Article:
I didn’t think that hard-won rights for women in the United States would be taken away, but I should have known better.
I didn’t think that greedy and dishonest men would take control of major parts of our government, but I should have known better.
I didn’t think I would ever be writing this post when I started blogging in 2013, but I should have known better.
I didn’t think the Daily Bitch would give me the title for today’s post, but I should have known better.
I’ve encouraged people in my Coping and Healing groups, who want to feel better, to keep a journal of “what helps” and “what doesn’t help.” In my Coping and Healing journal, #1 on my list of “what doesn’t help” is “telling myself I should have known better.” I should tell you that I created that journal before 2016, the year that a toxic narcissist became one of the most powerful people in the world. I didn’t think that was possible and I should have known better. I should have known better, also, what chaos and destruction would ensue.
I should have known better that on days that I’m feeling despair that I would have very few images to share.
I should have known better that my wonderful son’s father, Leon, would have his own day. Also, I should have known better that Summersgiving doesn’t mean giving to a vitally important organization, but I feel better on this day starting a recurring contribution to Planned Parenthood. If you want to join me, click here.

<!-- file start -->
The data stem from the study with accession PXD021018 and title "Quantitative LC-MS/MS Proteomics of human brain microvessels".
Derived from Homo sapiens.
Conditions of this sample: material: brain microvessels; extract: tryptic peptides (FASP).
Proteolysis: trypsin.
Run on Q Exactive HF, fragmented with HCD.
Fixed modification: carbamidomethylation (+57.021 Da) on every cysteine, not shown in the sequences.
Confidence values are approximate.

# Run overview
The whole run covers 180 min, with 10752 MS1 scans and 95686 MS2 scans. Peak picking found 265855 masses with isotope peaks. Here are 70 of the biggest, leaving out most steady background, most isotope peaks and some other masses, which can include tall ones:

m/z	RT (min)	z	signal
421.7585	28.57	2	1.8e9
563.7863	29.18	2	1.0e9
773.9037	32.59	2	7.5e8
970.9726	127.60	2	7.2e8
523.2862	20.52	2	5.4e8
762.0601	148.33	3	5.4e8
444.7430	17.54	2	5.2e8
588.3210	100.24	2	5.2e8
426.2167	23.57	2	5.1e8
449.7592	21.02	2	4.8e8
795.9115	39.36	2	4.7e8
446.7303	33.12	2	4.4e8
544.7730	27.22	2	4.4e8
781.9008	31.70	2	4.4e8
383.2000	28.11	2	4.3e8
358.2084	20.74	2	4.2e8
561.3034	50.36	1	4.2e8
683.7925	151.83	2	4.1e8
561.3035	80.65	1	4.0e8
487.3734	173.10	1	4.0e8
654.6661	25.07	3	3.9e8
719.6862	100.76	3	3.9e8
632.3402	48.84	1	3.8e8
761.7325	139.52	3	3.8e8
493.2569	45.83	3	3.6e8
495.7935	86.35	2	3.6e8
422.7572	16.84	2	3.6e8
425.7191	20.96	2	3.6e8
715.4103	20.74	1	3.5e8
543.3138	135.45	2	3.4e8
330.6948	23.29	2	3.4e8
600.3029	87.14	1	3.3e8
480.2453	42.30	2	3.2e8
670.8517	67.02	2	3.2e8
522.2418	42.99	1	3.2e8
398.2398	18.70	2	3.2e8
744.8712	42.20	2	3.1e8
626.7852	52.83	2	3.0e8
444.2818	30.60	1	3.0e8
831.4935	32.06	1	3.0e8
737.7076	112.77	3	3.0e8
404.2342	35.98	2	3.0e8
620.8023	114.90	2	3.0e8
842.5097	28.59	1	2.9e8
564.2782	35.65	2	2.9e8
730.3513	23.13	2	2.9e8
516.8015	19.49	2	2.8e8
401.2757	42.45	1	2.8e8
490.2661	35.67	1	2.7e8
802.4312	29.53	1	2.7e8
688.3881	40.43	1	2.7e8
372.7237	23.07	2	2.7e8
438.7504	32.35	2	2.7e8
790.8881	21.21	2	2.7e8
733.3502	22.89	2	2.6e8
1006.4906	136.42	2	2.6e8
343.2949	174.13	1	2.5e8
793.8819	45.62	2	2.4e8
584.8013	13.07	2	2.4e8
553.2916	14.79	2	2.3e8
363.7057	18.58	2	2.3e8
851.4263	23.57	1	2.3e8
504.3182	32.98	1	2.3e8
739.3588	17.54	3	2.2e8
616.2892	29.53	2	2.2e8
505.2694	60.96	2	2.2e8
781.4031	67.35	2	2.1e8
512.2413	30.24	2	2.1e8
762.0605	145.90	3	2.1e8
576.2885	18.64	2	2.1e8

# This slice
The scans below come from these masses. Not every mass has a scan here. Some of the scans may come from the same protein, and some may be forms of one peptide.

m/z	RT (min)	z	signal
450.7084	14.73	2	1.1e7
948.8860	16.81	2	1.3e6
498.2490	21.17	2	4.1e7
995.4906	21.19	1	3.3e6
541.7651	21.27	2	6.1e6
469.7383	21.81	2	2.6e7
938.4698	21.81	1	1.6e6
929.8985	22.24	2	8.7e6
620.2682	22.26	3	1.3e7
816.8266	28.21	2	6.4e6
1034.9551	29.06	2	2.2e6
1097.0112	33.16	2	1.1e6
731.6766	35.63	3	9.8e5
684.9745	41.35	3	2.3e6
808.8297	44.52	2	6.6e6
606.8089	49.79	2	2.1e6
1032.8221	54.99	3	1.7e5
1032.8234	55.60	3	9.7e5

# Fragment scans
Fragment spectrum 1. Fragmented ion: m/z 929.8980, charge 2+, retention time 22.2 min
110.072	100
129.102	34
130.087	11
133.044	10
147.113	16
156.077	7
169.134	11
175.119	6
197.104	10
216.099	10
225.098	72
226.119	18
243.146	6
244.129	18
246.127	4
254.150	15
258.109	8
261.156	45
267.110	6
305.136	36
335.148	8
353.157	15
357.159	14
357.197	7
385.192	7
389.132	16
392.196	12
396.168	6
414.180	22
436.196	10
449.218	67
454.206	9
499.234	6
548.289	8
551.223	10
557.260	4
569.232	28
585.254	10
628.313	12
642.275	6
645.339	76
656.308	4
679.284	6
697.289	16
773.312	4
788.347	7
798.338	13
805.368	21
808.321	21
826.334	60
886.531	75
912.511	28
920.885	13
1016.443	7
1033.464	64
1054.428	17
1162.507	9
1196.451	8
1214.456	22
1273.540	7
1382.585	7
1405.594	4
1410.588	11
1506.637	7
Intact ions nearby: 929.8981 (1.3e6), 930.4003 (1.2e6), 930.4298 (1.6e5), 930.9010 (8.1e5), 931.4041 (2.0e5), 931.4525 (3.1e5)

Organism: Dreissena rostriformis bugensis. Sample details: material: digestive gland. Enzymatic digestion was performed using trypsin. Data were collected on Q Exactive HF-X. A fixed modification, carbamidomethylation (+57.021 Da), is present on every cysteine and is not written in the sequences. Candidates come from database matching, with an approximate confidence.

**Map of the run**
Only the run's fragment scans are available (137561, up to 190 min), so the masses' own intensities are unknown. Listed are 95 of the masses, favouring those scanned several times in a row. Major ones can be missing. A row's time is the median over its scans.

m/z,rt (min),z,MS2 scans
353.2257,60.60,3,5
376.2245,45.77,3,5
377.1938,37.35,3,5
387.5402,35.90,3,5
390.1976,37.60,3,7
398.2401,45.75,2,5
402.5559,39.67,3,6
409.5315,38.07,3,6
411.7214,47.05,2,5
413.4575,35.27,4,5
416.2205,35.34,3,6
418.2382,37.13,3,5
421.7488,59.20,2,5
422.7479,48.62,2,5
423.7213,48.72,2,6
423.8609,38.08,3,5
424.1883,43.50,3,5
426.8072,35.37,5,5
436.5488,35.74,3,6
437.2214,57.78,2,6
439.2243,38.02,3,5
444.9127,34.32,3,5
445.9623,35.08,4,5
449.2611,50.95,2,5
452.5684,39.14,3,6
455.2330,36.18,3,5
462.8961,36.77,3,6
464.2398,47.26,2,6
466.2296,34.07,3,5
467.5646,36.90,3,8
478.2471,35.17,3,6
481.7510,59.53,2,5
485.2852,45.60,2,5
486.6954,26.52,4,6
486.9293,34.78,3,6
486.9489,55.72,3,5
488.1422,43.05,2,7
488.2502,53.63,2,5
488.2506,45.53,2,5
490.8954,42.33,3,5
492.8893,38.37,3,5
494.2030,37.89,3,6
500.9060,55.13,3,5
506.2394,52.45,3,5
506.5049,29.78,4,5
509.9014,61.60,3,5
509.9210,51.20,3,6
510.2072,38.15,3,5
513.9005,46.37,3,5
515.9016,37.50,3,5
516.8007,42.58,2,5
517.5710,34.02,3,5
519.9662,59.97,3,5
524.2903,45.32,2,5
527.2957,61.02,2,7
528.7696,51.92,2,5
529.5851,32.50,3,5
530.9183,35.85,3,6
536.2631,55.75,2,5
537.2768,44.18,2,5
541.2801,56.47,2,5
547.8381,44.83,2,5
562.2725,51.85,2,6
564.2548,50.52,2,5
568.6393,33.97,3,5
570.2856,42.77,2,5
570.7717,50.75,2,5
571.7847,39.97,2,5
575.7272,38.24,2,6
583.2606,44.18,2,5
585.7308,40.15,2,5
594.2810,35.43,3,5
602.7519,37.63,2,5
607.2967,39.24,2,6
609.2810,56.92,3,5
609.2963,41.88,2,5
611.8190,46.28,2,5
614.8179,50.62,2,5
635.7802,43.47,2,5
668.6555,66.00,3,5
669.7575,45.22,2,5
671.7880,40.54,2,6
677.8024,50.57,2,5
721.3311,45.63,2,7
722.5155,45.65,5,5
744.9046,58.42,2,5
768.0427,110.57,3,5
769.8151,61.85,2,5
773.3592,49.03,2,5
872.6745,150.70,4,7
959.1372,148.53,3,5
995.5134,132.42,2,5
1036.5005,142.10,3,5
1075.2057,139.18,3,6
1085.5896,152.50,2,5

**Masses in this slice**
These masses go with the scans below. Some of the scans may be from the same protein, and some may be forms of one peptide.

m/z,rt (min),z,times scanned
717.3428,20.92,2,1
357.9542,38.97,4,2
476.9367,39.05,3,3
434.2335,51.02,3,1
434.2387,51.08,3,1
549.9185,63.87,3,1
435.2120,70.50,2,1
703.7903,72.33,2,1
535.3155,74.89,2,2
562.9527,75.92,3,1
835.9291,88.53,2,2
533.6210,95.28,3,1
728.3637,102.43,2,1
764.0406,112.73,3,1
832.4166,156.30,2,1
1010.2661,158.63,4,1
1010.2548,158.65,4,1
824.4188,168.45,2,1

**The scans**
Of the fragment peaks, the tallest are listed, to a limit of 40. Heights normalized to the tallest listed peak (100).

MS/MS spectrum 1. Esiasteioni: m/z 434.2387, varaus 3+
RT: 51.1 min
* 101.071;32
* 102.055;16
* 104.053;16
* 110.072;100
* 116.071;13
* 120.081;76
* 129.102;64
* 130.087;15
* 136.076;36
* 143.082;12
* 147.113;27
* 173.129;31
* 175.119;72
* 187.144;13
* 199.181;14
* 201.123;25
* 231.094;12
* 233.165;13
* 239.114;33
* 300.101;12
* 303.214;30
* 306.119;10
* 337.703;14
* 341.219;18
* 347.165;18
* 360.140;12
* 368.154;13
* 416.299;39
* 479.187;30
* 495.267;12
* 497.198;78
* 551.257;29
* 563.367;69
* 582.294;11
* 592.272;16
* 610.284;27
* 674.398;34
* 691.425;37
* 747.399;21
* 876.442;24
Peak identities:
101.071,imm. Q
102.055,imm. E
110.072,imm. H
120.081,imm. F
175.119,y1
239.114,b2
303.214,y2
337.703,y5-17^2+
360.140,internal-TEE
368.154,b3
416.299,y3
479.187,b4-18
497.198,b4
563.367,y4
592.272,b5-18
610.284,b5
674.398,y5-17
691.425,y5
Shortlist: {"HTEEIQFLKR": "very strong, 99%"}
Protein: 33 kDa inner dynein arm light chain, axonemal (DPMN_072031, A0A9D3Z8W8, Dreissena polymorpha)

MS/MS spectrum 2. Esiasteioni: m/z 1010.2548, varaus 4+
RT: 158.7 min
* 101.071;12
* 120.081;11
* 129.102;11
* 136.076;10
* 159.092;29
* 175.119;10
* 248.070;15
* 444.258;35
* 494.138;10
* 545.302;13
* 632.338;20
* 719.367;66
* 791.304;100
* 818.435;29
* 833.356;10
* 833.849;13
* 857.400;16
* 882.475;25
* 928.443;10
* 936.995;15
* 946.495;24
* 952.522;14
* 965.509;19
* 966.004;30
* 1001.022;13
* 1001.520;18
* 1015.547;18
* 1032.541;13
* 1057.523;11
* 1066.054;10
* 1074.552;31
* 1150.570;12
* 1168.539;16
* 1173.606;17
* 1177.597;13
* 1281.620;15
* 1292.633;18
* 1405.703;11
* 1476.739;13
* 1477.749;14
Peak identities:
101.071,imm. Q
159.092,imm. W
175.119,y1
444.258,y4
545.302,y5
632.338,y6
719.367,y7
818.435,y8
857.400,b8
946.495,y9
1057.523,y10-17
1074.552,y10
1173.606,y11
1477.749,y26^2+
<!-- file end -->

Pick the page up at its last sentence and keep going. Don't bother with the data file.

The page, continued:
I should have known better when I wrote this song about the Supreme Court back in 2018 how many times I would have the occasion to share it.
My son Aaron thinks that’s the best song I’ve written, which I didn’t know but maybe he knows better.
I should have known better that sharing my thoughts and feelings with you would help me feel a little better (as it always does), so many thanks for being here, now.
I don’t want to be irritating, but have you noticed people experiencing and expressing more irritations lately?
Maybe I’m more keenly aware of trends in irritations because of all the people I encounter in my therapy groups and on social media.
This reminds me of something I read about irritations recently: “If you meet a jerk every month, you’ve met a jerk. If you meet a jerk every day, you are a jerk.” I’ve been quoting that in my groups, expressing my amazement at discovering that I am a jerk (which people don’t seem to find irritating).
What irritations can you find in my images for today?
People sometimes express irritation with the National Days (although most people seem to enjoy knowing about them). To celebrate today, I’m going to share a photo that demonstrates all of today’s National Celebrations.
Here’s what I find on YouTube when I search for “irritations.”
Feel free to express irritations or anything else in the comments section, below.
No matter what irritations I experience, I am grateful to spend another day on this earth with people who don’t irritate me, including YOU.
When introducing somebody new into my Coping and Healing therapy groups, I ask the other people to remember how it felt when they were new to the group. I also ask, when introducing the check-in, how people would choose to introduce themselves.